In September I read some articles with great tips on clean code, interviews, and more.
There are also articles on the benefits of personal projects and an example when serverless wasn't better.
As for any project, I started with one task and kept repeating it everyday. With time, this became familiar, almost automatic. I then combined new practices and consolidated them into the following points:
- Answer at least one question on Stack Overflow per day
- Don't skip a task on the Todo board
- Be always curious and eager to learn
- Always write down your ideas
But I believe the personal projects I’ve made have helped me become a better, creative, and more resourceful engineer.
Personal projects give the power back to the individual. The goals that you have for your ever-changing masterpiece can take as long as you like and can cost as little as you like.
Includes a list of helpful resources
- Check out company's social media
- Look at Glassdoor reviews, but look for trends not individual opinions
- Think of questions to ask during the interview based on your research
- Meditate before going to an interview
- Don't pretend to be someone you're not
- Show your nerves a bit; you're a person, not an act
- Interviews are a good place to find out if the company will be a good fit for you!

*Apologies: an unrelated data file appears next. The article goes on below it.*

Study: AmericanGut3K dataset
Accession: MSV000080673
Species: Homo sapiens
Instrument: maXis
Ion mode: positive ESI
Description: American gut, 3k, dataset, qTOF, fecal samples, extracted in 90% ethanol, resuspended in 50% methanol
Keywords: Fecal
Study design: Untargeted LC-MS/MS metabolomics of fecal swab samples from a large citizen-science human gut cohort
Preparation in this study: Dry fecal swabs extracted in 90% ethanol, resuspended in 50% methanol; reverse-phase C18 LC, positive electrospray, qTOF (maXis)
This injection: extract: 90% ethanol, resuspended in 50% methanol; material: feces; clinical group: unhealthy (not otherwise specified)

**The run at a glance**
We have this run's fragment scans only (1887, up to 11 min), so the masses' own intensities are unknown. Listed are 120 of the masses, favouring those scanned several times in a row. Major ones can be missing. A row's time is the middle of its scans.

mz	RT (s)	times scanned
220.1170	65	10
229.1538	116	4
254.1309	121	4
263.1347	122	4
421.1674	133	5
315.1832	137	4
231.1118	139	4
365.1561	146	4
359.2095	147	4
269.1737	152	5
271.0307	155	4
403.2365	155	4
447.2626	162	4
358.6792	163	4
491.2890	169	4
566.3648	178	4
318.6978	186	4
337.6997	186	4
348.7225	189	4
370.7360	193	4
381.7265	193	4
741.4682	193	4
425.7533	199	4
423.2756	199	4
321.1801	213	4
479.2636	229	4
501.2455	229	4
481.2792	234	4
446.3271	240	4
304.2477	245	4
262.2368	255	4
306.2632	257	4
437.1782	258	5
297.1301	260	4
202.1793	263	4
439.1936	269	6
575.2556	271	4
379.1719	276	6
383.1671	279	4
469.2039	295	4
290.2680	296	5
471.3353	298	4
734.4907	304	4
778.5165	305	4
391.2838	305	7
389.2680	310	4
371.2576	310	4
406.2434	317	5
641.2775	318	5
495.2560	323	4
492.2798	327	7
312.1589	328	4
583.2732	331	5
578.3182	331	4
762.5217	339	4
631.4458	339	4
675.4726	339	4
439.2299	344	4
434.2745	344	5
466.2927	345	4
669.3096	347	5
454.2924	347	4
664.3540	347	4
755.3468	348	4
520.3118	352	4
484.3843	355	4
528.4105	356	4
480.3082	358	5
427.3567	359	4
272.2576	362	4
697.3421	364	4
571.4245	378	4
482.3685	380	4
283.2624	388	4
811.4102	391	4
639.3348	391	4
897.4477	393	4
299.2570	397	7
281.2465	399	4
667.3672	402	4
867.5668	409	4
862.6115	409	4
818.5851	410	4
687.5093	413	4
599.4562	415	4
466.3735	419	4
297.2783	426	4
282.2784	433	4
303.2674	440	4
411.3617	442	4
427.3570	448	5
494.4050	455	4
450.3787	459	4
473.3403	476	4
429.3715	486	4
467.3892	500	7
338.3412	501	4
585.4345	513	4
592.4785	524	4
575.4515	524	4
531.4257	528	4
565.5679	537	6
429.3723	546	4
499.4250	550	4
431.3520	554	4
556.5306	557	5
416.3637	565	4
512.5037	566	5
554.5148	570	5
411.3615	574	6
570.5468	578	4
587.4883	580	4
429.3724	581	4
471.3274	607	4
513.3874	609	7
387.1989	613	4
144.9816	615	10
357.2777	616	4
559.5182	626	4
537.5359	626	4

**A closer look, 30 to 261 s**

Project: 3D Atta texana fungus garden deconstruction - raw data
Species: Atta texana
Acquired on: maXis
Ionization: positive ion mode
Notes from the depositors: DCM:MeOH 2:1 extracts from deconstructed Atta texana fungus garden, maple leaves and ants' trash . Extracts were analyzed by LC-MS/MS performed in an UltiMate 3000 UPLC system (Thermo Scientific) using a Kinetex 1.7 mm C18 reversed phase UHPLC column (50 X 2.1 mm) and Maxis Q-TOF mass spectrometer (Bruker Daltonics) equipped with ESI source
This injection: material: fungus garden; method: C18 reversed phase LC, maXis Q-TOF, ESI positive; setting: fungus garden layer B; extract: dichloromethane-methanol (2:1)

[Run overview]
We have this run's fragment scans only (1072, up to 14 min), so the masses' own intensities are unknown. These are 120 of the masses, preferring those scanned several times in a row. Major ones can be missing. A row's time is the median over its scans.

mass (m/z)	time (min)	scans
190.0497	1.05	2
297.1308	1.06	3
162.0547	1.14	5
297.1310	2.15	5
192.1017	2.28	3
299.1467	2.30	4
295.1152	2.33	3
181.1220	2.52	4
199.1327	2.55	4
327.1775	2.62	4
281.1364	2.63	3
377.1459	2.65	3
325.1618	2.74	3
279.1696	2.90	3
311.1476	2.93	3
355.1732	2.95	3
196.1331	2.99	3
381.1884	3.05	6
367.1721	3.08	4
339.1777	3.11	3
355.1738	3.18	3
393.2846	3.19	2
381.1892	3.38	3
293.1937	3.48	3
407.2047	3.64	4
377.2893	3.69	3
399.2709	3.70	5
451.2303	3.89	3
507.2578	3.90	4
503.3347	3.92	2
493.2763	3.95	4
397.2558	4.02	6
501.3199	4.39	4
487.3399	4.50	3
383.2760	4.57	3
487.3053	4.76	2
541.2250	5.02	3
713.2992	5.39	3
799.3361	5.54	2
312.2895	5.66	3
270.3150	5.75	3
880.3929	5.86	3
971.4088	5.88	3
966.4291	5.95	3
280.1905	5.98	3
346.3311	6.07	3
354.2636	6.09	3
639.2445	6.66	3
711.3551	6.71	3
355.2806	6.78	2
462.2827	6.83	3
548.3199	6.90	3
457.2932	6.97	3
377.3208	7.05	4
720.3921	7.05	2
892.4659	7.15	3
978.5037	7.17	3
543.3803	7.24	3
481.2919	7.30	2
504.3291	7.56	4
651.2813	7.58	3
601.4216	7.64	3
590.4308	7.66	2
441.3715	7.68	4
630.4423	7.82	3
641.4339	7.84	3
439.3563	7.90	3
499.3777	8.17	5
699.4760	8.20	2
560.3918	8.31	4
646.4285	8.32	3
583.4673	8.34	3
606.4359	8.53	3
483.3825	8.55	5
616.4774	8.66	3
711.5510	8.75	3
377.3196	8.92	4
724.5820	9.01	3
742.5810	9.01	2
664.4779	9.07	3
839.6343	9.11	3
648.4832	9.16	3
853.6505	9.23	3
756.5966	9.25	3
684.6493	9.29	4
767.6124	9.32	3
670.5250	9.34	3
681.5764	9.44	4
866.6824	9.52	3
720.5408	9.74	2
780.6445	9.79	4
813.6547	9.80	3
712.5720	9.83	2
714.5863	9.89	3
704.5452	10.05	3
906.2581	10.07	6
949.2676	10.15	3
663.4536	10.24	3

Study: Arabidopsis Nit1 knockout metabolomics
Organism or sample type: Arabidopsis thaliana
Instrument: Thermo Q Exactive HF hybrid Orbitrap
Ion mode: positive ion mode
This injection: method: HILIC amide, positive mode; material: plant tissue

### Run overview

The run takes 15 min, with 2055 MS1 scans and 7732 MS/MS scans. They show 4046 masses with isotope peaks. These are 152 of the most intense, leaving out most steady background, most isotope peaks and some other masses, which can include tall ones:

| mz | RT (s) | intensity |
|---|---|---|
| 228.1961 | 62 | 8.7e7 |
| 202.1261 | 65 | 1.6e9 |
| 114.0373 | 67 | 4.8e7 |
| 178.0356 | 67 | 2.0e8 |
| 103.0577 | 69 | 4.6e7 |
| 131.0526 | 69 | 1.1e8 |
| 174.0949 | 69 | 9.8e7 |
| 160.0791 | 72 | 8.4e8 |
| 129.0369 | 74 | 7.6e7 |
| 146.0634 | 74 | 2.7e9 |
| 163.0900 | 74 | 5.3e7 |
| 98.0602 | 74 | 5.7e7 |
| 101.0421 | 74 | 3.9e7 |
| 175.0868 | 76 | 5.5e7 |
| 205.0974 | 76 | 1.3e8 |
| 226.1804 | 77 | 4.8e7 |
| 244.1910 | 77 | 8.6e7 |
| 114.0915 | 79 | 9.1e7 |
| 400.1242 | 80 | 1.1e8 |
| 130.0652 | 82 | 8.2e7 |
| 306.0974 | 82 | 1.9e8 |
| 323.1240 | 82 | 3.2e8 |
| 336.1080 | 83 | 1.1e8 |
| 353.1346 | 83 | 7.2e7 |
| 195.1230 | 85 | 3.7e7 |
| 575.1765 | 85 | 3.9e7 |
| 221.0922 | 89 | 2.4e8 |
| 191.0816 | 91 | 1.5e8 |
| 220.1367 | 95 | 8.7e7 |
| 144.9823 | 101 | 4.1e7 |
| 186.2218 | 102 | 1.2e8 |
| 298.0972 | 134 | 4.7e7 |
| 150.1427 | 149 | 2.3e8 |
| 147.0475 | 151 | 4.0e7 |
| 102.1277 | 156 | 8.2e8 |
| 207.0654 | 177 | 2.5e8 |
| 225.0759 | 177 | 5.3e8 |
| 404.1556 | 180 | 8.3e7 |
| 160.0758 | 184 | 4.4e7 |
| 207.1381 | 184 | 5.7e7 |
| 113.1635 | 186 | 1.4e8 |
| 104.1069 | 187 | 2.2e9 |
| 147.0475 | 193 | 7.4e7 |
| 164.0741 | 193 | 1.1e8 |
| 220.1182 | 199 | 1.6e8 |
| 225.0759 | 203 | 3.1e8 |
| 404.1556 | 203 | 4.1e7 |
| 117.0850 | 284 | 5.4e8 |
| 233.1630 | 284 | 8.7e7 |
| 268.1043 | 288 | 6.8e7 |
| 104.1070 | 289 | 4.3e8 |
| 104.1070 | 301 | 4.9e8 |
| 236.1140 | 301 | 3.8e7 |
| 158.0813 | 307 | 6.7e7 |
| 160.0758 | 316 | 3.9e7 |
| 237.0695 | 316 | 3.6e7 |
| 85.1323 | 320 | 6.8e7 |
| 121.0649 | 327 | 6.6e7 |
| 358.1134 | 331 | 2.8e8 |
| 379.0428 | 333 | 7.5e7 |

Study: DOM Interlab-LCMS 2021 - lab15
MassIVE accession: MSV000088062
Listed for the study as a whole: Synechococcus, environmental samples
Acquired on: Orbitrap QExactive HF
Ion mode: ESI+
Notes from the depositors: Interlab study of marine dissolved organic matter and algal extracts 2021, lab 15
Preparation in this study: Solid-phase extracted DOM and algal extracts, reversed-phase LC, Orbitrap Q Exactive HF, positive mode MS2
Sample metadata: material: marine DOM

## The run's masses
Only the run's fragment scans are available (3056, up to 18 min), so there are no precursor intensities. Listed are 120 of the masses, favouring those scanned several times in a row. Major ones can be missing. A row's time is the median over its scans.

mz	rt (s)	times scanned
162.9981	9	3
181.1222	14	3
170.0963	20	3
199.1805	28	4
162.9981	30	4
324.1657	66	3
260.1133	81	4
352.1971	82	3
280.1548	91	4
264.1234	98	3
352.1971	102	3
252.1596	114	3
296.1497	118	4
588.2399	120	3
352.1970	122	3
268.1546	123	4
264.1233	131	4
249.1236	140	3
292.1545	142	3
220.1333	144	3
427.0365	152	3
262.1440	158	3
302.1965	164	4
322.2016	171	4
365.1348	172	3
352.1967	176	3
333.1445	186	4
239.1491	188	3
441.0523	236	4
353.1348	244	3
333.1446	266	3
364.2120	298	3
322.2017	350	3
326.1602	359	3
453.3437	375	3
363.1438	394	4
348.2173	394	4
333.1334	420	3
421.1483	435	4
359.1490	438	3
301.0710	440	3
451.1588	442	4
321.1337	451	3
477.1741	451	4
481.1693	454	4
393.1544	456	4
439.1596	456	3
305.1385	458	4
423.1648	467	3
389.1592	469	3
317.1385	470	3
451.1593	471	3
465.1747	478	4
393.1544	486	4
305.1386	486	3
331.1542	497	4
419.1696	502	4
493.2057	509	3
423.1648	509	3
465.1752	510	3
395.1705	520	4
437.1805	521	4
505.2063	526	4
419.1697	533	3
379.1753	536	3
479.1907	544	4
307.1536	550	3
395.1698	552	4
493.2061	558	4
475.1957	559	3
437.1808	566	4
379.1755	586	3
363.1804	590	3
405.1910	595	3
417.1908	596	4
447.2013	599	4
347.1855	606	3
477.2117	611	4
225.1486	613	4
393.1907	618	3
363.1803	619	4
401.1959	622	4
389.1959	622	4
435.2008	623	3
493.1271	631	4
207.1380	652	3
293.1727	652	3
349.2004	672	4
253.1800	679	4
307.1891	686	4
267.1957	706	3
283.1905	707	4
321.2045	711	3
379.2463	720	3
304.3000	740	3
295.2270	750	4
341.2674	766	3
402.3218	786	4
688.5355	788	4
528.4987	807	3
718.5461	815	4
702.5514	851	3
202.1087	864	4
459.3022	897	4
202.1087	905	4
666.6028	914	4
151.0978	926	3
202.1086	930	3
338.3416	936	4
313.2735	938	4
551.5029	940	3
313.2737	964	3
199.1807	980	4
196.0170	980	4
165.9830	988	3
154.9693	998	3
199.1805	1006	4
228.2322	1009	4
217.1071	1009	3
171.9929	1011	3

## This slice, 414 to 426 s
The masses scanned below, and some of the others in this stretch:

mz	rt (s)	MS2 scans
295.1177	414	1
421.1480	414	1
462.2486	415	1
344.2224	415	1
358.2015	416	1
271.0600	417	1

- Be excited and interested!
Choose questions to ask your interviewer that will help you determine if the company, manager, and group will be a good fit for you. Here are some examples:
What do you expect me to accomplish in the first 90 days?
- What does a typical day in this position look like?
- Do you have any reservations about hiring me for this position at this point? If so, what are they?
- What could I learn now that would best prepare me to get started right away if I were hired?2
- What do you like most and you dislike most about what you do?1
- Send a thank-you email within 24 hours of your interview
- Reference something you talked about in your interview to make it more personal
- Learn efficiently
- Don't try to learn all (really)
- Avoid boring stuff
- Refactoring - Unit-test - Debug
- Learn security
- Be open-minded
Tips to become a more product-minded engineer
- Understand how and why your company is successful
- Build a strong relationship with your product manager
- Engage in user research, customer support
- Bring well-backed product suggestions to the table
- Offer product/engineering tradeoffs
- Ask for frequent feedback from your product manager
- Avoid dependency clutter
- Commented-out code rarely has value
- Less is more: Don’t write code “just in case”
- Challenge your ideas
- Take advantage of what you already have
- Avoid "shiny object" syndrome
But even if we were just paying for Lambda, at 10$ a day we would be paying 300$ a month instead of 164$. We have a lot of requests, but each request does very little, it's basically one database call per request. Maybe heavier requests that use more compute time would be better served with Lambda, where you pay per 100ms of compute time